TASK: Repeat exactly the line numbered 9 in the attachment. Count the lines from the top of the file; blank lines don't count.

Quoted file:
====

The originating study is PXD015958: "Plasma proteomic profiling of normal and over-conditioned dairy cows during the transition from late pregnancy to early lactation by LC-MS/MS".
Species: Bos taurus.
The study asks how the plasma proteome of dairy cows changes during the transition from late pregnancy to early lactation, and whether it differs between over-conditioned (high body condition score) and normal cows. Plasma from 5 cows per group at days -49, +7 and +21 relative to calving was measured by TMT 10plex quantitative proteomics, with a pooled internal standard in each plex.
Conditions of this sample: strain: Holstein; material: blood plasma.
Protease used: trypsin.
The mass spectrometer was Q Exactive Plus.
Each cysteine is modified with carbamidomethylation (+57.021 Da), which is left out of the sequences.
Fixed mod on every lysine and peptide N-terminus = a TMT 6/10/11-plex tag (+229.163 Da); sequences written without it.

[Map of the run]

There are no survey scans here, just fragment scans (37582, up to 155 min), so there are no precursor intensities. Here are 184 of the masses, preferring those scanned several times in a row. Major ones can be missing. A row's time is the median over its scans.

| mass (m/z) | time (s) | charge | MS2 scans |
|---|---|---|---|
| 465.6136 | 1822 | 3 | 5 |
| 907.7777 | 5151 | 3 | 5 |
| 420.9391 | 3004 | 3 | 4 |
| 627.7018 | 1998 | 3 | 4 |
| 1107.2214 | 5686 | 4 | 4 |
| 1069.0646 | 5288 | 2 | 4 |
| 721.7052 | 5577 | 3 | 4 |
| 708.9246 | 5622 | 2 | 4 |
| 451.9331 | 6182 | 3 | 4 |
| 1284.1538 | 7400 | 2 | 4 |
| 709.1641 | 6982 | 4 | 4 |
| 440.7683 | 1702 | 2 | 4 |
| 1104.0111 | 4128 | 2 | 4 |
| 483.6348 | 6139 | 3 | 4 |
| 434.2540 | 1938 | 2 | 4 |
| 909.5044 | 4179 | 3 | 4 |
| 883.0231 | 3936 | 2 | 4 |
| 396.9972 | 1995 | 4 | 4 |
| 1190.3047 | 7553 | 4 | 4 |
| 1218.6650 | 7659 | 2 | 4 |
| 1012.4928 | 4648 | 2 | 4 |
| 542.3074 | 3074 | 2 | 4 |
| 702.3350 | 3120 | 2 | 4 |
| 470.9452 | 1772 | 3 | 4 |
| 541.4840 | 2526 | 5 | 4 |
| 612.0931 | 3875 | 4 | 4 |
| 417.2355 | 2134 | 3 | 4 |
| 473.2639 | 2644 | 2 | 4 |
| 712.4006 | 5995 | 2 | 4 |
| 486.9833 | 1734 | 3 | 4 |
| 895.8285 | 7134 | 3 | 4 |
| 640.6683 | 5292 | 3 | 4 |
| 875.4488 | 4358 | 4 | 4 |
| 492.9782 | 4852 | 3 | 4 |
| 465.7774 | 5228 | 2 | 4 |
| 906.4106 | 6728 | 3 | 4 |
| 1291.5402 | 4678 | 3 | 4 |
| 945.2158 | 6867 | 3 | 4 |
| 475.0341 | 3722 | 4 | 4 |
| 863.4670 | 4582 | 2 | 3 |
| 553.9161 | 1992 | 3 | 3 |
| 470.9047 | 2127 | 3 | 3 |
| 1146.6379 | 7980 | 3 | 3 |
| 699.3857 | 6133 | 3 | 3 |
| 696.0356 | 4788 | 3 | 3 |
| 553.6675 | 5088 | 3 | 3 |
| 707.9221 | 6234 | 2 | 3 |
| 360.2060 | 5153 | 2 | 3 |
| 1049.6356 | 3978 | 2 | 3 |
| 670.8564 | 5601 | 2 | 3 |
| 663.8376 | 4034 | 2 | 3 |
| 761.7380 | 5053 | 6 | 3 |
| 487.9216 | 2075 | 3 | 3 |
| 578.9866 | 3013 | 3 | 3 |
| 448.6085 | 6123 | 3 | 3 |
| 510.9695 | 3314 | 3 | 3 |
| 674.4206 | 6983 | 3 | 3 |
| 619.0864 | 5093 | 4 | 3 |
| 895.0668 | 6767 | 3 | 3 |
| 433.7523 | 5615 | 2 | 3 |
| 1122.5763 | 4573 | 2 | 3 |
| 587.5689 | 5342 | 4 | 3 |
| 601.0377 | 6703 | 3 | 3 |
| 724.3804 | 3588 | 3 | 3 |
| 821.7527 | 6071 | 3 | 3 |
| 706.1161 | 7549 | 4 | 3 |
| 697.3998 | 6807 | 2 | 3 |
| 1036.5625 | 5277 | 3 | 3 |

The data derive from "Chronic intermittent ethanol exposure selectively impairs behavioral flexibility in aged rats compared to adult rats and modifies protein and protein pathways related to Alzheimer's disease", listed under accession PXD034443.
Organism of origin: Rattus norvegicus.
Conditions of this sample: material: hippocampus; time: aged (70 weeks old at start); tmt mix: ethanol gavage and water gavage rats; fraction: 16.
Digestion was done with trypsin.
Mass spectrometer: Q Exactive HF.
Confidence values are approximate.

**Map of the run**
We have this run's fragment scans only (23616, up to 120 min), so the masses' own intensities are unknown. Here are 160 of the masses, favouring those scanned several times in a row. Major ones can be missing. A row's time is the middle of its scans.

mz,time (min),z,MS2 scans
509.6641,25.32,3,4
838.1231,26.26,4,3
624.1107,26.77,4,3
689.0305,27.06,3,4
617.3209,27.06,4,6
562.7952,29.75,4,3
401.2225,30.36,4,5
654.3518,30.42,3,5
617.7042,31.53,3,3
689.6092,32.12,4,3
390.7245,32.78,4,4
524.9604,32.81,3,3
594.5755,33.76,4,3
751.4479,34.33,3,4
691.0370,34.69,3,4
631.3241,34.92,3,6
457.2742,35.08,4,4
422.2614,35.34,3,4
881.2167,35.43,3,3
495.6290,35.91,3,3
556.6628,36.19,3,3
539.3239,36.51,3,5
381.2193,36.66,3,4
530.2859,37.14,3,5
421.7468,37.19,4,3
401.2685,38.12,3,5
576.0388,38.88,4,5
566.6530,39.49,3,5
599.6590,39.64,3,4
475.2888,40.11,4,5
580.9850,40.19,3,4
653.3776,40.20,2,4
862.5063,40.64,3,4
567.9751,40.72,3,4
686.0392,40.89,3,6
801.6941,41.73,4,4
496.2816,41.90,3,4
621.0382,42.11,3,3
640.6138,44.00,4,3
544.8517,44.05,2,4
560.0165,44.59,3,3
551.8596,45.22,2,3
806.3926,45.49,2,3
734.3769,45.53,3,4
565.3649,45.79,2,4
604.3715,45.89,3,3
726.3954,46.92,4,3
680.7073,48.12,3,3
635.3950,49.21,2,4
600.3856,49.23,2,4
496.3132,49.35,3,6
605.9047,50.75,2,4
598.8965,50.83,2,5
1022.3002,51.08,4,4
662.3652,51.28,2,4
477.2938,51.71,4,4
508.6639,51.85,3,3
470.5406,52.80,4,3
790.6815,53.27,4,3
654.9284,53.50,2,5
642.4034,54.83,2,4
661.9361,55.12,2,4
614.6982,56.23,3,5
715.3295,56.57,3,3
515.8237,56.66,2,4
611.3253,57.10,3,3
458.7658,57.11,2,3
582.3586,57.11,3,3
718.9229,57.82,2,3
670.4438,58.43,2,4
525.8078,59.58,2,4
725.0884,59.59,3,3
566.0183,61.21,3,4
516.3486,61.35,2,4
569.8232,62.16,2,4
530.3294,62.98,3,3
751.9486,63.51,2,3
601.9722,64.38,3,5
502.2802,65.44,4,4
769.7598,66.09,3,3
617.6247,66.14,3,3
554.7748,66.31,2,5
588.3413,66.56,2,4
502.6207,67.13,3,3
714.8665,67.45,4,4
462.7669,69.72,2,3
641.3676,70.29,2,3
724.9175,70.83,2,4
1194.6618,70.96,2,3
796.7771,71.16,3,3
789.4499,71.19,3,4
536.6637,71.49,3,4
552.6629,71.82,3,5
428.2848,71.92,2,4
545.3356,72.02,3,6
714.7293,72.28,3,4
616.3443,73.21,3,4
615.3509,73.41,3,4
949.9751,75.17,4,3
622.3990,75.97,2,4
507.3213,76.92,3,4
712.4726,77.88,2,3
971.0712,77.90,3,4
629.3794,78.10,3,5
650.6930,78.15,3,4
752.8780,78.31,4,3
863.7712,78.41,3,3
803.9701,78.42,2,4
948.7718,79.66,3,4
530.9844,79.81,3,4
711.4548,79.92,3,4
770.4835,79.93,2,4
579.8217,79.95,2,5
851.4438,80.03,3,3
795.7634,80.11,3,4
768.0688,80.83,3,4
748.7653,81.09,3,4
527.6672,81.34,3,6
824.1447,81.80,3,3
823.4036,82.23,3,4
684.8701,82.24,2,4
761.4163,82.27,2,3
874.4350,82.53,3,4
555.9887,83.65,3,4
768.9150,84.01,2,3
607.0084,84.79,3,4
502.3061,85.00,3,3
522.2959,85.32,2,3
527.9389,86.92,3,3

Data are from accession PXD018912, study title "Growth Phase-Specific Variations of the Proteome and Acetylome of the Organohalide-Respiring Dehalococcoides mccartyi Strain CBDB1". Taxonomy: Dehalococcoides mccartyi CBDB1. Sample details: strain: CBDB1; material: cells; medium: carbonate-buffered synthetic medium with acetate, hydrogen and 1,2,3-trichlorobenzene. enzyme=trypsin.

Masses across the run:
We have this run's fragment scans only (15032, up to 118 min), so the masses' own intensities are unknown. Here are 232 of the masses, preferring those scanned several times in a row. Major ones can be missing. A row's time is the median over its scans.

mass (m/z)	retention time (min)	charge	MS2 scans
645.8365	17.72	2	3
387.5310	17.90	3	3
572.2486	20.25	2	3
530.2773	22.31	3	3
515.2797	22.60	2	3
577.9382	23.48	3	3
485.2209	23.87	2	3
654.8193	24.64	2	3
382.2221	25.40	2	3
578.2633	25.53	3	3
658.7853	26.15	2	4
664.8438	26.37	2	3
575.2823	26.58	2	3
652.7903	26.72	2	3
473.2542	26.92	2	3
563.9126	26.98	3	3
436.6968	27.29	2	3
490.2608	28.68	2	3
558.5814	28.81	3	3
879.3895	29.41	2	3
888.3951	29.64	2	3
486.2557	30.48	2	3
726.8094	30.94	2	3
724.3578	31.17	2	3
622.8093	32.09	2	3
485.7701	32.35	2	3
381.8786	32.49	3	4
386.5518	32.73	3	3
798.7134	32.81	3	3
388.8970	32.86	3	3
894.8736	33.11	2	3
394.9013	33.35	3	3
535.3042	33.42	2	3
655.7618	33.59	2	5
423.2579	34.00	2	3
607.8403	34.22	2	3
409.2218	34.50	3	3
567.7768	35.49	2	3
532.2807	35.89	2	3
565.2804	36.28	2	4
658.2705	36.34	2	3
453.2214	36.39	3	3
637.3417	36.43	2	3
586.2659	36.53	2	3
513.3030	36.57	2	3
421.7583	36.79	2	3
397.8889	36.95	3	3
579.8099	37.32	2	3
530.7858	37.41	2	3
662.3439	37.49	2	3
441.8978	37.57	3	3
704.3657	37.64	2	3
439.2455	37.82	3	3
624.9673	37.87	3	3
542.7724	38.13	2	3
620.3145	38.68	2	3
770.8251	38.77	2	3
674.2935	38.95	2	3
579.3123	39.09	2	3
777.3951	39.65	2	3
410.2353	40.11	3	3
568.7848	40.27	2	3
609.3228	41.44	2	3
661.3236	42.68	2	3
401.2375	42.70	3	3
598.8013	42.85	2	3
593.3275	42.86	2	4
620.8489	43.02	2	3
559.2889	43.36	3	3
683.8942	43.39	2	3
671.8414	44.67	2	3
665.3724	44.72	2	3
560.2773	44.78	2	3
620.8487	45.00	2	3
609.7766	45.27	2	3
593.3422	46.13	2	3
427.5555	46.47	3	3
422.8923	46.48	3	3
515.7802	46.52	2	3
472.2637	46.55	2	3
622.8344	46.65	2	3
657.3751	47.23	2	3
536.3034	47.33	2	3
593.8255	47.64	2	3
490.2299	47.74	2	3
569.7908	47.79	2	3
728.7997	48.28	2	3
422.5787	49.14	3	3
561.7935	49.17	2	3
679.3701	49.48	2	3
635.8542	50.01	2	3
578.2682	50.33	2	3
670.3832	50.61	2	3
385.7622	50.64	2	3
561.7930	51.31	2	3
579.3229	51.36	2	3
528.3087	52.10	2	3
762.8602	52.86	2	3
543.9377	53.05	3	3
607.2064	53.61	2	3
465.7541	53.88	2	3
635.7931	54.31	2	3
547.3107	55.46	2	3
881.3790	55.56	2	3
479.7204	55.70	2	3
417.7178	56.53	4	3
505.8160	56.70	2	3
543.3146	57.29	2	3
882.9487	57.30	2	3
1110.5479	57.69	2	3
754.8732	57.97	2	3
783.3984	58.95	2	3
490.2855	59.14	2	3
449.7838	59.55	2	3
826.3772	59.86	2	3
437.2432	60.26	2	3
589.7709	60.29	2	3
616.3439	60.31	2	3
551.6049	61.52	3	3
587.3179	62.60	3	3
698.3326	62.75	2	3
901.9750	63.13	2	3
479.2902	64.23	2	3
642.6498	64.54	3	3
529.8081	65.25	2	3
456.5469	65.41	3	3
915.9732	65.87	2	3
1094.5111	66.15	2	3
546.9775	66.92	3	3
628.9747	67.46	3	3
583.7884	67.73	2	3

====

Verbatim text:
[Map of the run]